My former employer leaked my ss number!
February 19, 2011 5:41 AM   Subscribe

Can I sue my former employer for leaking my social security number, email address and physical address?

They sent a list to 1,000 people (current and former employees) that had the information for the other 1,000 people who received the email.

I know there have been lawsuits for schools leaking data or companies leaking customer data - is employee data different?

Their big offer at this point is 12 months of credit monitoring - which is insulting.

How would I go about pursuing this? Is it only worth it if it is class action?

If I can't sue what are my other options? Changing my social security number, etc?
posted by UMDirector to Work & Money (15 answers total) 2 users marked this as a favorite
I think it's going to depend on where you're located. When a previous employer of mine told everyone who called for a reference check on me that I had never worked there, I went to a lawyer. He told me that in Texas, the laws are all in favor of the businesses, and that all I could do was send them a letter from a lawyer asking them to correct the situation. Hopefully, you're in a more employee-friendly state.
posted by MexicanYenta at 6:19 AM on February 19, 2011

Best answer: Anyone can be sued, and there are certainly going to be common law, if not statutory and regulatory, grounds for a suit to avoid dismissal, on this kind of flagrant negligence. You would want to do it as a class action, or multi-plaintiff action, to be sure.

An inventive plaintiff lawyer should love this in principle: an easy to assemble and prove group (you have the list of names -- with emails and SSNs!), a sexy issue, and employer with (presuably) deep pockets.

However, calculating damages and a settlement structure won't be easy. How much has this cost you? Not a lot as of yet. Would it make sense to pay everyone $1,000 and the employer be let off the hook -- but the 3 people who suffer identity theft will have nothing more to claim when they have to spend 500 hours and $50,000 reconstructing their credit, etc., after the identity theft.

Very interesting stuff!
posted by MattD at 6:21 AM on February 19, 2011 [1 favorite]

Response by poster: This is a company with deep pockets. The parent company is one of the largest in the world.

I thought about a class action, just not sure since so many are current employees, if they would join.

The employer is in FL, I am currently in MA.
posted by UMDirector at 6:28 AM on February 19, 2011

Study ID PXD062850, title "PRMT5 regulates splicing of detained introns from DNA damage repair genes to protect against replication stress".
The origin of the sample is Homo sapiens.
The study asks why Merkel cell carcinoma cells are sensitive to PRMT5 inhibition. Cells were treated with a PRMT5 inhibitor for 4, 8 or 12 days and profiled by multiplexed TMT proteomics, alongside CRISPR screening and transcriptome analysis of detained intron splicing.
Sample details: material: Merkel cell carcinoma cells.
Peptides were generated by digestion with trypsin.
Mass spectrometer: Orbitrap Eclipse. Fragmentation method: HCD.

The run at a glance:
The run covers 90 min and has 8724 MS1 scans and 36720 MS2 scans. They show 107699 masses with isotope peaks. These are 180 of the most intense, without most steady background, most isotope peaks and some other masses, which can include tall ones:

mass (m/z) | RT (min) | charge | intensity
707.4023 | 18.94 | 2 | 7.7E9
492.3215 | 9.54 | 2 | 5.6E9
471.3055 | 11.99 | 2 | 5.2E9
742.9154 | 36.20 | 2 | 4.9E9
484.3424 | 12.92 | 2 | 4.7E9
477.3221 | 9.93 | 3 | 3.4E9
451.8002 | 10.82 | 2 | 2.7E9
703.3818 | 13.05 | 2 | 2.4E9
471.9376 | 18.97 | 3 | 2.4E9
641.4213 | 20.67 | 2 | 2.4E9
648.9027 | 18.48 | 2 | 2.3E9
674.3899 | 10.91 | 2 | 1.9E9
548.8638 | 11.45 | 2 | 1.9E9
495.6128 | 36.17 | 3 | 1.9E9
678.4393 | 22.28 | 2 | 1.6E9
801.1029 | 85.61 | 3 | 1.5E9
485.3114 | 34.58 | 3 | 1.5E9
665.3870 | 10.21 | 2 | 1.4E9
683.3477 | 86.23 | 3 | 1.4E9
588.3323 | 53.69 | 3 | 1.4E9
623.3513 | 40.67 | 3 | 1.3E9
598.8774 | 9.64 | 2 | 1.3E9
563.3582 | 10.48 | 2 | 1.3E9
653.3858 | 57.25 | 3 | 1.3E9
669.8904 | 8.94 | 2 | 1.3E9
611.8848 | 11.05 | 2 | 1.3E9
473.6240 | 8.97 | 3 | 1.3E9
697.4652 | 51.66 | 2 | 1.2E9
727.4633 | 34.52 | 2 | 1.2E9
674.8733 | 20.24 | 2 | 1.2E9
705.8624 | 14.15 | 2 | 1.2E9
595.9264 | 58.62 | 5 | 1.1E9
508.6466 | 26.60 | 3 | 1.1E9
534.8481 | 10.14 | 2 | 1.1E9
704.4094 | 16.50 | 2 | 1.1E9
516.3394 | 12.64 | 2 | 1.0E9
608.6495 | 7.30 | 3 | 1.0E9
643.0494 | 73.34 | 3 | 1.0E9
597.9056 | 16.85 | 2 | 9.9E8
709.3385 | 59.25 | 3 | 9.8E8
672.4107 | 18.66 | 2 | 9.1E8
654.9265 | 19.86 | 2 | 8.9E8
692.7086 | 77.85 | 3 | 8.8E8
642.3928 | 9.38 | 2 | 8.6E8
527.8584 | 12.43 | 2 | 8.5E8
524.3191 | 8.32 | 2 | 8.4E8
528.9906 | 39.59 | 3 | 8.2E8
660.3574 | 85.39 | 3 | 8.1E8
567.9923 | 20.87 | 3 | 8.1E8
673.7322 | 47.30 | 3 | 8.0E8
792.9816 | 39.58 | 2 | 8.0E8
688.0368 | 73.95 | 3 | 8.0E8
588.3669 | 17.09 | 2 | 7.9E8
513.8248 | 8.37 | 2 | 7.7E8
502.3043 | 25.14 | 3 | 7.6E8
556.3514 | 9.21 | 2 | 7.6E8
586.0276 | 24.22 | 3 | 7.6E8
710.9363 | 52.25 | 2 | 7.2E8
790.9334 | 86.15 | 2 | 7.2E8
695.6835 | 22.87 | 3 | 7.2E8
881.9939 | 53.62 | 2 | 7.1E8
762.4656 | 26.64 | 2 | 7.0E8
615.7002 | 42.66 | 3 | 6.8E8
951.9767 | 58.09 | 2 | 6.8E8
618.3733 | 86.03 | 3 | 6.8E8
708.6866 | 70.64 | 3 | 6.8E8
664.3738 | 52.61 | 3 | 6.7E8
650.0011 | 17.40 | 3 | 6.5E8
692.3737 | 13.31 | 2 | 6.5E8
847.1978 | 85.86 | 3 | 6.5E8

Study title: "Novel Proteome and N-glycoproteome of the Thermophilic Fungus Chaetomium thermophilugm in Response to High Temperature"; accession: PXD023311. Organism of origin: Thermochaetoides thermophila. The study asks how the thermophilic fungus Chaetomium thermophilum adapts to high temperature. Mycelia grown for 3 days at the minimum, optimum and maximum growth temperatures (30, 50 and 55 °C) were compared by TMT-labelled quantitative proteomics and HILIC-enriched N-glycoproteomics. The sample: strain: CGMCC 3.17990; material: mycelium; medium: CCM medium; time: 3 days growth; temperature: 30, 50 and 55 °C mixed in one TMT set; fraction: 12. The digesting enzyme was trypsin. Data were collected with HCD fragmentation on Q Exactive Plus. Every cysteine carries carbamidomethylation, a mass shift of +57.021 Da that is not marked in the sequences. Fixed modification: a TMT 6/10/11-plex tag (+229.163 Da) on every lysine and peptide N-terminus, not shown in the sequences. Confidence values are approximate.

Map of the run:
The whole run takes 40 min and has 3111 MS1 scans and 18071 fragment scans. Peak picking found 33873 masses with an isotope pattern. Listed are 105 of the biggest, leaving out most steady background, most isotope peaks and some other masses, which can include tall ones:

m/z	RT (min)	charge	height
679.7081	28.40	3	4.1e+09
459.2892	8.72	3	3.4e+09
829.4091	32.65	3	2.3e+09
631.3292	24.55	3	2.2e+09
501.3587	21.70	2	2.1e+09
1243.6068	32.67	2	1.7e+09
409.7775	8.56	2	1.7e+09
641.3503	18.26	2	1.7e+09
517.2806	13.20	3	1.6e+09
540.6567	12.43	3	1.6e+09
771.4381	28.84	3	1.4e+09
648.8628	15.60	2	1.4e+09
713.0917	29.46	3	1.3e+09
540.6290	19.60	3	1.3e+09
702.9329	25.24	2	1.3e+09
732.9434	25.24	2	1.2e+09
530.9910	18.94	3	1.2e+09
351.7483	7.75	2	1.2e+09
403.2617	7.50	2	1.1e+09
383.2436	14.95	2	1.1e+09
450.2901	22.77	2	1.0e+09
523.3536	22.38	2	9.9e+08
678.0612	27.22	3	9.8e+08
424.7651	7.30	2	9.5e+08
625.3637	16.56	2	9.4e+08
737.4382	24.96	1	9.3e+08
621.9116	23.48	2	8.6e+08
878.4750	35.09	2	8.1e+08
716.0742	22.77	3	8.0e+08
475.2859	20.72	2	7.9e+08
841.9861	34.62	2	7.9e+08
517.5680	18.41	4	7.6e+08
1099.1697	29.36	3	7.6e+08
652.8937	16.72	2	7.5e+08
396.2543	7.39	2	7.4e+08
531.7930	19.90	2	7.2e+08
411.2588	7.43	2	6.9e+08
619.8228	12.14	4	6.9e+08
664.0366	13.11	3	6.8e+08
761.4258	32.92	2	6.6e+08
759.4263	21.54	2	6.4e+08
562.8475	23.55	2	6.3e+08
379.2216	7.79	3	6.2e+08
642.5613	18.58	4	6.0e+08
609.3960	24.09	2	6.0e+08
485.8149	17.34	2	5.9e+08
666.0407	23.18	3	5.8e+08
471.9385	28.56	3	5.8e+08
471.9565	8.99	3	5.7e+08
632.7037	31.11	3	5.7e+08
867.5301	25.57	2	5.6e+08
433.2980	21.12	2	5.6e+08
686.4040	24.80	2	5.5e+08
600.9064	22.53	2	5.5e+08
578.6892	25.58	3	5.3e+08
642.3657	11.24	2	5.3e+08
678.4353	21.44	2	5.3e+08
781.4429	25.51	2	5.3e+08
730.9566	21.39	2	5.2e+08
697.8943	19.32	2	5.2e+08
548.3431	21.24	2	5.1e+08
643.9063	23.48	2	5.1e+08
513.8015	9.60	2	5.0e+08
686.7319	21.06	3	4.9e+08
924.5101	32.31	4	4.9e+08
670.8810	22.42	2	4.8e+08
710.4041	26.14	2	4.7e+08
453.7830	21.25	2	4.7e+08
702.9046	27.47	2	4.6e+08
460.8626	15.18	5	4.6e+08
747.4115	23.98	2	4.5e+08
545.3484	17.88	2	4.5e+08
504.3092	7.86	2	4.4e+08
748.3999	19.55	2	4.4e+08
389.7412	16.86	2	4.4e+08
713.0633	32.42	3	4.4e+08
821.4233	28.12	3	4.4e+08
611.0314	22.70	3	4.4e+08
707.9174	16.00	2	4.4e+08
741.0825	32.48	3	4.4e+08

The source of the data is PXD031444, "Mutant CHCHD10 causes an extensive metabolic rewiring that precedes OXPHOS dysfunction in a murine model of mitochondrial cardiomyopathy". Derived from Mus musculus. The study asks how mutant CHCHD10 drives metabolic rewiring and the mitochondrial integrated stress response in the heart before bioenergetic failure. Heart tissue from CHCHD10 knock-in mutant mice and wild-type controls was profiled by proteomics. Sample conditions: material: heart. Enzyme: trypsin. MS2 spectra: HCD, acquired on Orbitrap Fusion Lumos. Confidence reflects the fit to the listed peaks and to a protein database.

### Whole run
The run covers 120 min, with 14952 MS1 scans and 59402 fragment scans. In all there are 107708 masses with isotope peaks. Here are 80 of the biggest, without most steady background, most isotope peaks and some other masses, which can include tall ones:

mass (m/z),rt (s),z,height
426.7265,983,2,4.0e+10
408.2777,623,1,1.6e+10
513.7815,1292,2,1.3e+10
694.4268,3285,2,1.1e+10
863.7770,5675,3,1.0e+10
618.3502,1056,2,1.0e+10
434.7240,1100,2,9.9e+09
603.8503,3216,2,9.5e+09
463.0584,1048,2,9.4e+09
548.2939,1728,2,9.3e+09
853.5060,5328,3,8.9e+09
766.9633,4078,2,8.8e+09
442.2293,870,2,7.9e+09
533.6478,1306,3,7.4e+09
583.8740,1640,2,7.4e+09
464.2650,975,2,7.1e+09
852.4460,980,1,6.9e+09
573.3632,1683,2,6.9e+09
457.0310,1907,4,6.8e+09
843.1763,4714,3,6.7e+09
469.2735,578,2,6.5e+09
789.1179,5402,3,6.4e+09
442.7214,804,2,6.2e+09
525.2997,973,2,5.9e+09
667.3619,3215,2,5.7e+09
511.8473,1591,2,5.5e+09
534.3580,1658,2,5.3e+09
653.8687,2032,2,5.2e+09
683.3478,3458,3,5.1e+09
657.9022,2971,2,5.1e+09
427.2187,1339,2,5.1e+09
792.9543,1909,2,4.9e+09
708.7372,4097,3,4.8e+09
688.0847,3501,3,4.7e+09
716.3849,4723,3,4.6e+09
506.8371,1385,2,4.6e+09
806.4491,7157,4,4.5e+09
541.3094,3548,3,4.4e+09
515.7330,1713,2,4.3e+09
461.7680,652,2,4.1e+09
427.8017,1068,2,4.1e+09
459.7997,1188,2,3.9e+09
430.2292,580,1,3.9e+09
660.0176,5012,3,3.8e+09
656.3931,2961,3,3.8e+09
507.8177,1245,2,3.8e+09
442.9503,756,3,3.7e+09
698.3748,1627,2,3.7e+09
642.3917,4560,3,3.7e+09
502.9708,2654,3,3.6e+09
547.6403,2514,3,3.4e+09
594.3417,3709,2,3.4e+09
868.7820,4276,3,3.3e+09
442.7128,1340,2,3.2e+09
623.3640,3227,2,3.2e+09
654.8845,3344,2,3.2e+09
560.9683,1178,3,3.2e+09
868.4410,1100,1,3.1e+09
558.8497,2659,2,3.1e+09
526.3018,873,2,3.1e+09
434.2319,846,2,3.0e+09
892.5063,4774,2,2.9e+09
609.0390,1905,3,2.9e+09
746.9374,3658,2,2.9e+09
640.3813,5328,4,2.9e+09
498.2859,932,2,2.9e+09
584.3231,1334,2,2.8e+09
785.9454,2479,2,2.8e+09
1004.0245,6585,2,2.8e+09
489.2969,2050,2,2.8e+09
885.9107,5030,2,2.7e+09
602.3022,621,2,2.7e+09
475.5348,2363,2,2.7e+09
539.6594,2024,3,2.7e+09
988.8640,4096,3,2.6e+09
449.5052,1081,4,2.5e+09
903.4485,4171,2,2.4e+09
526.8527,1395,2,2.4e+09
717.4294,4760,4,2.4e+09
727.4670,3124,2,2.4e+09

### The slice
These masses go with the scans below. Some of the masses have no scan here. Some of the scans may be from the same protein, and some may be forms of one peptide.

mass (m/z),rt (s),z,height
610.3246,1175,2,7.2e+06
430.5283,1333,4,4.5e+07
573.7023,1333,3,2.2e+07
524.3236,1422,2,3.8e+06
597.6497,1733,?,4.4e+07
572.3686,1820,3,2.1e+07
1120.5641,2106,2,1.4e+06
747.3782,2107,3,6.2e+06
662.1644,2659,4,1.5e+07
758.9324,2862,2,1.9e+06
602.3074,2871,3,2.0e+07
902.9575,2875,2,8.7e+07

Depends on where you are. Some states have laws requiring the protection and or encryption of personal data on company computers, Web sites and emails. For Example MA 201 CMR 17 in Massachusetts.
posted by Gungho at 6:34 AM on February 19, 2011

Best answer: On preview You should know that if you are a MA resident the MA 201 17 still applies to companies outside the state. Basically any computer with the information of MA residents needs to be secured/encrypted.
posted by Gungho at 6:35 AM on February 19, 2011

I would do some research to see if there are similar cases out there and what their result is. I largely agree with the above that you should have an actionable class claim, but the issue of damages would be tricky since you technically haven't suffered any. It's all potential damages.

My guess is that their in house legal team has already looked into this issue already, hence their 12mo credit monitoring offer. Do some research of your own, consult a few attorneys.
posted by karmaportrait at 6:57 AM on February 19, 2011

My previous employer did something similar -- HR left sensitive documents in a big sloppy pile in a closet, and a temporary employee stole an unknown amount of ss numbers, distributed them to an unknown number of "friends" who then started attempting to open accounts with the information. The temp -- who temped for HR!! -- actually used a stolen identity on her employment application and had multiple aliases and convictions and all sorts of horrors. She had access to everything on the computers, but she supposedly took the easy way out and just copied the forms she found.

We consulted a lawyer who was dubious about our chances at winning anything unless we suffered damages. YMMV, and this was 5 years ago, but he advised us to take the monitoring -- unless there was a clause that specified we'd lose our rights to sue if we did so, just to cover ourselves in case something epic did happen.

The company I worked for was so stupidly horrible about the whole thing and did indeed try to specify that accepting their $79-value-monitoring-package supposedly relieved them of any liability. I paid for the monitoring myself -- I think I got a discount when I called the monitoring company directly and paid for three years.